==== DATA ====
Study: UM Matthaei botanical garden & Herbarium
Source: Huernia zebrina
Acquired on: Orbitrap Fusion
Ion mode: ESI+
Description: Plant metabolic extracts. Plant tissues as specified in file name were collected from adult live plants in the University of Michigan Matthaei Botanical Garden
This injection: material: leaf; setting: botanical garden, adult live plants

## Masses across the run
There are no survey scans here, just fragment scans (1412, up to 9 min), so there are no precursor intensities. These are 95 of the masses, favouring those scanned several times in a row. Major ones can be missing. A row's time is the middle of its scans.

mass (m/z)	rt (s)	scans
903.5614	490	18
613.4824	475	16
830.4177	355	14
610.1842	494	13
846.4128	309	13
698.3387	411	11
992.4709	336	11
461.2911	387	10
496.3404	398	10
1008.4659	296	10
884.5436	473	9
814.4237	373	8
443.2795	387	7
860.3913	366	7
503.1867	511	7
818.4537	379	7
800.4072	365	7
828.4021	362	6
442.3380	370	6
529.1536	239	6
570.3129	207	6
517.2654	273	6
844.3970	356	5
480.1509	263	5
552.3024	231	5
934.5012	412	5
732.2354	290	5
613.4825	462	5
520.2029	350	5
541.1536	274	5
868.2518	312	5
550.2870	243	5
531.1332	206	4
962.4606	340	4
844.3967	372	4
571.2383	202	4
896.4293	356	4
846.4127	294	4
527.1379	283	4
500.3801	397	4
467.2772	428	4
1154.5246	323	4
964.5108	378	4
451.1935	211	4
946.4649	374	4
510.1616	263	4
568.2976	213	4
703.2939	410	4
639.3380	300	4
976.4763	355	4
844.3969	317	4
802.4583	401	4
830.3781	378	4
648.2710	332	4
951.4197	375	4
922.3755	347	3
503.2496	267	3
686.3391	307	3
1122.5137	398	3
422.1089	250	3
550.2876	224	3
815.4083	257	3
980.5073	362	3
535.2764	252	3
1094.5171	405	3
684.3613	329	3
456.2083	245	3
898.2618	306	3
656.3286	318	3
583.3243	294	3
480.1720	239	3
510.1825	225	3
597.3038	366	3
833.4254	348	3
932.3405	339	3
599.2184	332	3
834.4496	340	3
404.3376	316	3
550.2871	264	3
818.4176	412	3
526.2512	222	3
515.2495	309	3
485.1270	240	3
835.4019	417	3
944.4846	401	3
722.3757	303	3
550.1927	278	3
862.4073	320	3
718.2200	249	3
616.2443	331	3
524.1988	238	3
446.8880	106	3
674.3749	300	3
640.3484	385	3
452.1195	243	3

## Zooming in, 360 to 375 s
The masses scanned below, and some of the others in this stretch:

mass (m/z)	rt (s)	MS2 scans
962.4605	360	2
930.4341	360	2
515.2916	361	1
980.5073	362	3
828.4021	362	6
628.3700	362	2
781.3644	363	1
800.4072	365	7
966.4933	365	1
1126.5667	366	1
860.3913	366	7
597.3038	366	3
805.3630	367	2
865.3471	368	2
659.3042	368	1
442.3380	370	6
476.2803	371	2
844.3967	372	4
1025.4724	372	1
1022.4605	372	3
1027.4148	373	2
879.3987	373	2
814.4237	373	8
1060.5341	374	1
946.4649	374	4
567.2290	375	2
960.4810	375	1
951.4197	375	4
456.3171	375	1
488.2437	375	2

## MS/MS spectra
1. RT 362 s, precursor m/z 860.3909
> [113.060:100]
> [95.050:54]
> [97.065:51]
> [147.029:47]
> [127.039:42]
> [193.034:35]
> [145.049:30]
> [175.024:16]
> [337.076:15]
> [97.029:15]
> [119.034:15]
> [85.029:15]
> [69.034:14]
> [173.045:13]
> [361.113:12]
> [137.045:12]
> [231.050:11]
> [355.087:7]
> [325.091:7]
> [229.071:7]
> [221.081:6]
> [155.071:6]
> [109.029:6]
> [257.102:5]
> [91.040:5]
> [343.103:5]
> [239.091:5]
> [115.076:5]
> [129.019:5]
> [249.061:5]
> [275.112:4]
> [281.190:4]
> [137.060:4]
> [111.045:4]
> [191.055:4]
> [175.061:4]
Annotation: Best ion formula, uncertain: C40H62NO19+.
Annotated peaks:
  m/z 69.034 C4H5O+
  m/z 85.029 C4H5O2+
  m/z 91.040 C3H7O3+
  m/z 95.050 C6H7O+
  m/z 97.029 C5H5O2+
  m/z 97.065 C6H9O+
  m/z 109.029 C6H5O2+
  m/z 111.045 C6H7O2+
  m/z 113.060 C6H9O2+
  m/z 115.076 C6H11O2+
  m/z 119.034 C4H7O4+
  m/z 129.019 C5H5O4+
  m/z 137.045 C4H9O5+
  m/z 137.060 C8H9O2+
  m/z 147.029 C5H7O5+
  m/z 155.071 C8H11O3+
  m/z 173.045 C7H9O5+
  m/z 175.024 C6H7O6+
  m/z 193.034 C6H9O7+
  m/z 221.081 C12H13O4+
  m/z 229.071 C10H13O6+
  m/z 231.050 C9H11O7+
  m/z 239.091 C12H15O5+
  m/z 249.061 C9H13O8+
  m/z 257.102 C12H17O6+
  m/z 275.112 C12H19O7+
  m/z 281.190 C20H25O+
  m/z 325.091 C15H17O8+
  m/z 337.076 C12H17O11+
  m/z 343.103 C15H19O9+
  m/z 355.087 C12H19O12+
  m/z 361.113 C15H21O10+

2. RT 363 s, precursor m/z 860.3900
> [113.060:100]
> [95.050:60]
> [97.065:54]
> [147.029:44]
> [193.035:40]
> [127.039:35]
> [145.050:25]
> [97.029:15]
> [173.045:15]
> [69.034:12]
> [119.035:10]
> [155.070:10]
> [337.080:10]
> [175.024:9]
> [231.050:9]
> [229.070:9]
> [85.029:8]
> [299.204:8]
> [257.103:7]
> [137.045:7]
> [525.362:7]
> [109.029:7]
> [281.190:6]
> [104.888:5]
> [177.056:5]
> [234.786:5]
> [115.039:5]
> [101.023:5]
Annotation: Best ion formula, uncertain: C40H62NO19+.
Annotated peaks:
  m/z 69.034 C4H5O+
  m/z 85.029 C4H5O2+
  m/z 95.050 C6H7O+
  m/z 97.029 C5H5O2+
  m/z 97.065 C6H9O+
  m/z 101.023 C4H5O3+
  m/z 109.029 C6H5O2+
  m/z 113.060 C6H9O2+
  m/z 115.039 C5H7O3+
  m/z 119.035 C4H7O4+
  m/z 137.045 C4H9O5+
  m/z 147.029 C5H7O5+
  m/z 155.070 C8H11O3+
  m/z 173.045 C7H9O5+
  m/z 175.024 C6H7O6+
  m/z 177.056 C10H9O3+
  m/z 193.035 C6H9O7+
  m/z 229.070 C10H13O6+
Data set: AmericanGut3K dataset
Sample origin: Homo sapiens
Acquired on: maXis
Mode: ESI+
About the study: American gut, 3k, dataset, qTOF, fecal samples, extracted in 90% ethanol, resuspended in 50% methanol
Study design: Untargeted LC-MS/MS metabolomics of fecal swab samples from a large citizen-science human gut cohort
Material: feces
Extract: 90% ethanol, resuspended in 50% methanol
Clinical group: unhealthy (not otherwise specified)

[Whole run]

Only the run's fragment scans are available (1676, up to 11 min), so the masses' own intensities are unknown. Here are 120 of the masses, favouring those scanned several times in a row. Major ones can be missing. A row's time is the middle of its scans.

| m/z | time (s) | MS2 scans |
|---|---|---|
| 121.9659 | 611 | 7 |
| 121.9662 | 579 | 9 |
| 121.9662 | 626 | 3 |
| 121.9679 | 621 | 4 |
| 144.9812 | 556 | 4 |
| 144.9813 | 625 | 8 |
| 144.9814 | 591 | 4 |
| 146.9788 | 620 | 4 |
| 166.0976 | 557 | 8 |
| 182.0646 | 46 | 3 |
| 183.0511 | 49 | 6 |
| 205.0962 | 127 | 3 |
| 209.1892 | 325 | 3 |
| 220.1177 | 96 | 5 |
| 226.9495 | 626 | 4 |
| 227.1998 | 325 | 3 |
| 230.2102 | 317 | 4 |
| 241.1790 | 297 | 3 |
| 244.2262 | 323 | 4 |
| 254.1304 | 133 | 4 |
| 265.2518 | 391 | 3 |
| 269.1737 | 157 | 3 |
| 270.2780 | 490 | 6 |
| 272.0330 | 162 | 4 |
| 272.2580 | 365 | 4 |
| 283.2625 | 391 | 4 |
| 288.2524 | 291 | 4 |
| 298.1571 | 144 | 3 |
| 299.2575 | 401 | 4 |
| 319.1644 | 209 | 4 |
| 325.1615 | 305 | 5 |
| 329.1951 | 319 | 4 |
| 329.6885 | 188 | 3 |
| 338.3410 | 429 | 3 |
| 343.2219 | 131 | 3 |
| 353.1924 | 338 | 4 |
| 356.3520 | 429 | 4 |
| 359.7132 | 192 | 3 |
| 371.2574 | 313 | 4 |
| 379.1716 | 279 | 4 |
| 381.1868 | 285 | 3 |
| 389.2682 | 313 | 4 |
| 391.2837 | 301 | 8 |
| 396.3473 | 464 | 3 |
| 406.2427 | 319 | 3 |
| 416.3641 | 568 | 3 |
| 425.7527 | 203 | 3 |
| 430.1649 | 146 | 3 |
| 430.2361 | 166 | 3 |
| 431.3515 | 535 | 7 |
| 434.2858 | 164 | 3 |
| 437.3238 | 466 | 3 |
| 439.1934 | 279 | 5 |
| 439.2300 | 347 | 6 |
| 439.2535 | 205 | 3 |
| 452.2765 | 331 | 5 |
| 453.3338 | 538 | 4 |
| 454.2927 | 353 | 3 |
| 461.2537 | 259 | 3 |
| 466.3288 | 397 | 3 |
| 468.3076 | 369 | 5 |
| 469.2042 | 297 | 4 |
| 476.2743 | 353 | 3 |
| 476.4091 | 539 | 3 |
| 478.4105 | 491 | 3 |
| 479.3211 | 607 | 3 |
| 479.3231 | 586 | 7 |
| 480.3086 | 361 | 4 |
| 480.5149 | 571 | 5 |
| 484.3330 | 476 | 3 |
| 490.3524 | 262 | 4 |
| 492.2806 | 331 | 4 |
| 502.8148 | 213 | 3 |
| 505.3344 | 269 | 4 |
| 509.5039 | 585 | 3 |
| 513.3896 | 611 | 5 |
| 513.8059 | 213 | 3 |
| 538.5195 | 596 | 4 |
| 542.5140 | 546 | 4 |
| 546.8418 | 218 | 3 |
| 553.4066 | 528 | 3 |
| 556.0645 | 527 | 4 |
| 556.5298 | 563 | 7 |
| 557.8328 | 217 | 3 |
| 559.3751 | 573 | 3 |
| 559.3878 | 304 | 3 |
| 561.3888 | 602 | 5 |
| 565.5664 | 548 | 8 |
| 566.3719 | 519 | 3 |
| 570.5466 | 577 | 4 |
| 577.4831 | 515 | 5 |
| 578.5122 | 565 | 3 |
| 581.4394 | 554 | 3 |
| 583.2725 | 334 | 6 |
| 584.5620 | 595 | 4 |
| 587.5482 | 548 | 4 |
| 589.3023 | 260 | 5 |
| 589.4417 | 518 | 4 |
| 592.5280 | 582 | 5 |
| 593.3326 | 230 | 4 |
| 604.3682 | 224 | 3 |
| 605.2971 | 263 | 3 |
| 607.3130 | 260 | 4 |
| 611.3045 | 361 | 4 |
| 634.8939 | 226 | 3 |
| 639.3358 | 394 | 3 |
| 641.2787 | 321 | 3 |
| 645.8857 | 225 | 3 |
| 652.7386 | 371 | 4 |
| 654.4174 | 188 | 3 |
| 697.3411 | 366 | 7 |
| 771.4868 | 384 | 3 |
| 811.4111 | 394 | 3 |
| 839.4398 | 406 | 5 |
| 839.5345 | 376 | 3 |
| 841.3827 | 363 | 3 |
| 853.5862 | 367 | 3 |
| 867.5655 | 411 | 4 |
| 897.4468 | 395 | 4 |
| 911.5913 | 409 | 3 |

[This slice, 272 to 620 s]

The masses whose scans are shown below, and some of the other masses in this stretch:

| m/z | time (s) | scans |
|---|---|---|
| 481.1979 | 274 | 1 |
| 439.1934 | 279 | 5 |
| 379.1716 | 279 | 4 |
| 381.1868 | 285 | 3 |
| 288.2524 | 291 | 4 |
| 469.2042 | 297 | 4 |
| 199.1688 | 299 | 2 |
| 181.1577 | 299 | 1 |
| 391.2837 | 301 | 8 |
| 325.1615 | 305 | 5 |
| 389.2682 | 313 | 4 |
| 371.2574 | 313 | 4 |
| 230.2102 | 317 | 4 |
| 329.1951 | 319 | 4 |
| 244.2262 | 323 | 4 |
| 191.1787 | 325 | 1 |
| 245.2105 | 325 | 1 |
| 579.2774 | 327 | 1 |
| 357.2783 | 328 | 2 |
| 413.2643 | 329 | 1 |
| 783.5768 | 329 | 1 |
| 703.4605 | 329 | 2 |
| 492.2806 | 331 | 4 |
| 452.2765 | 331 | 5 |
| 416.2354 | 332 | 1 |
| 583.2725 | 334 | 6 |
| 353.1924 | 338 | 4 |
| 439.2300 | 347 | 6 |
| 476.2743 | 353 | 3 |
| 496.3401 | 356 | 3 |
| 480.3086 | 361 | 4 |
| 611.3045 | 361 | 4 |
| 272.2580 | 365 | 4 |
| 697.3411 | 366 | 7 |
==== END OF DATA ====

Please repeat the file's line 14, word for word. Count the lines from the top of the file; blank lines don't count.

846.4128	309	13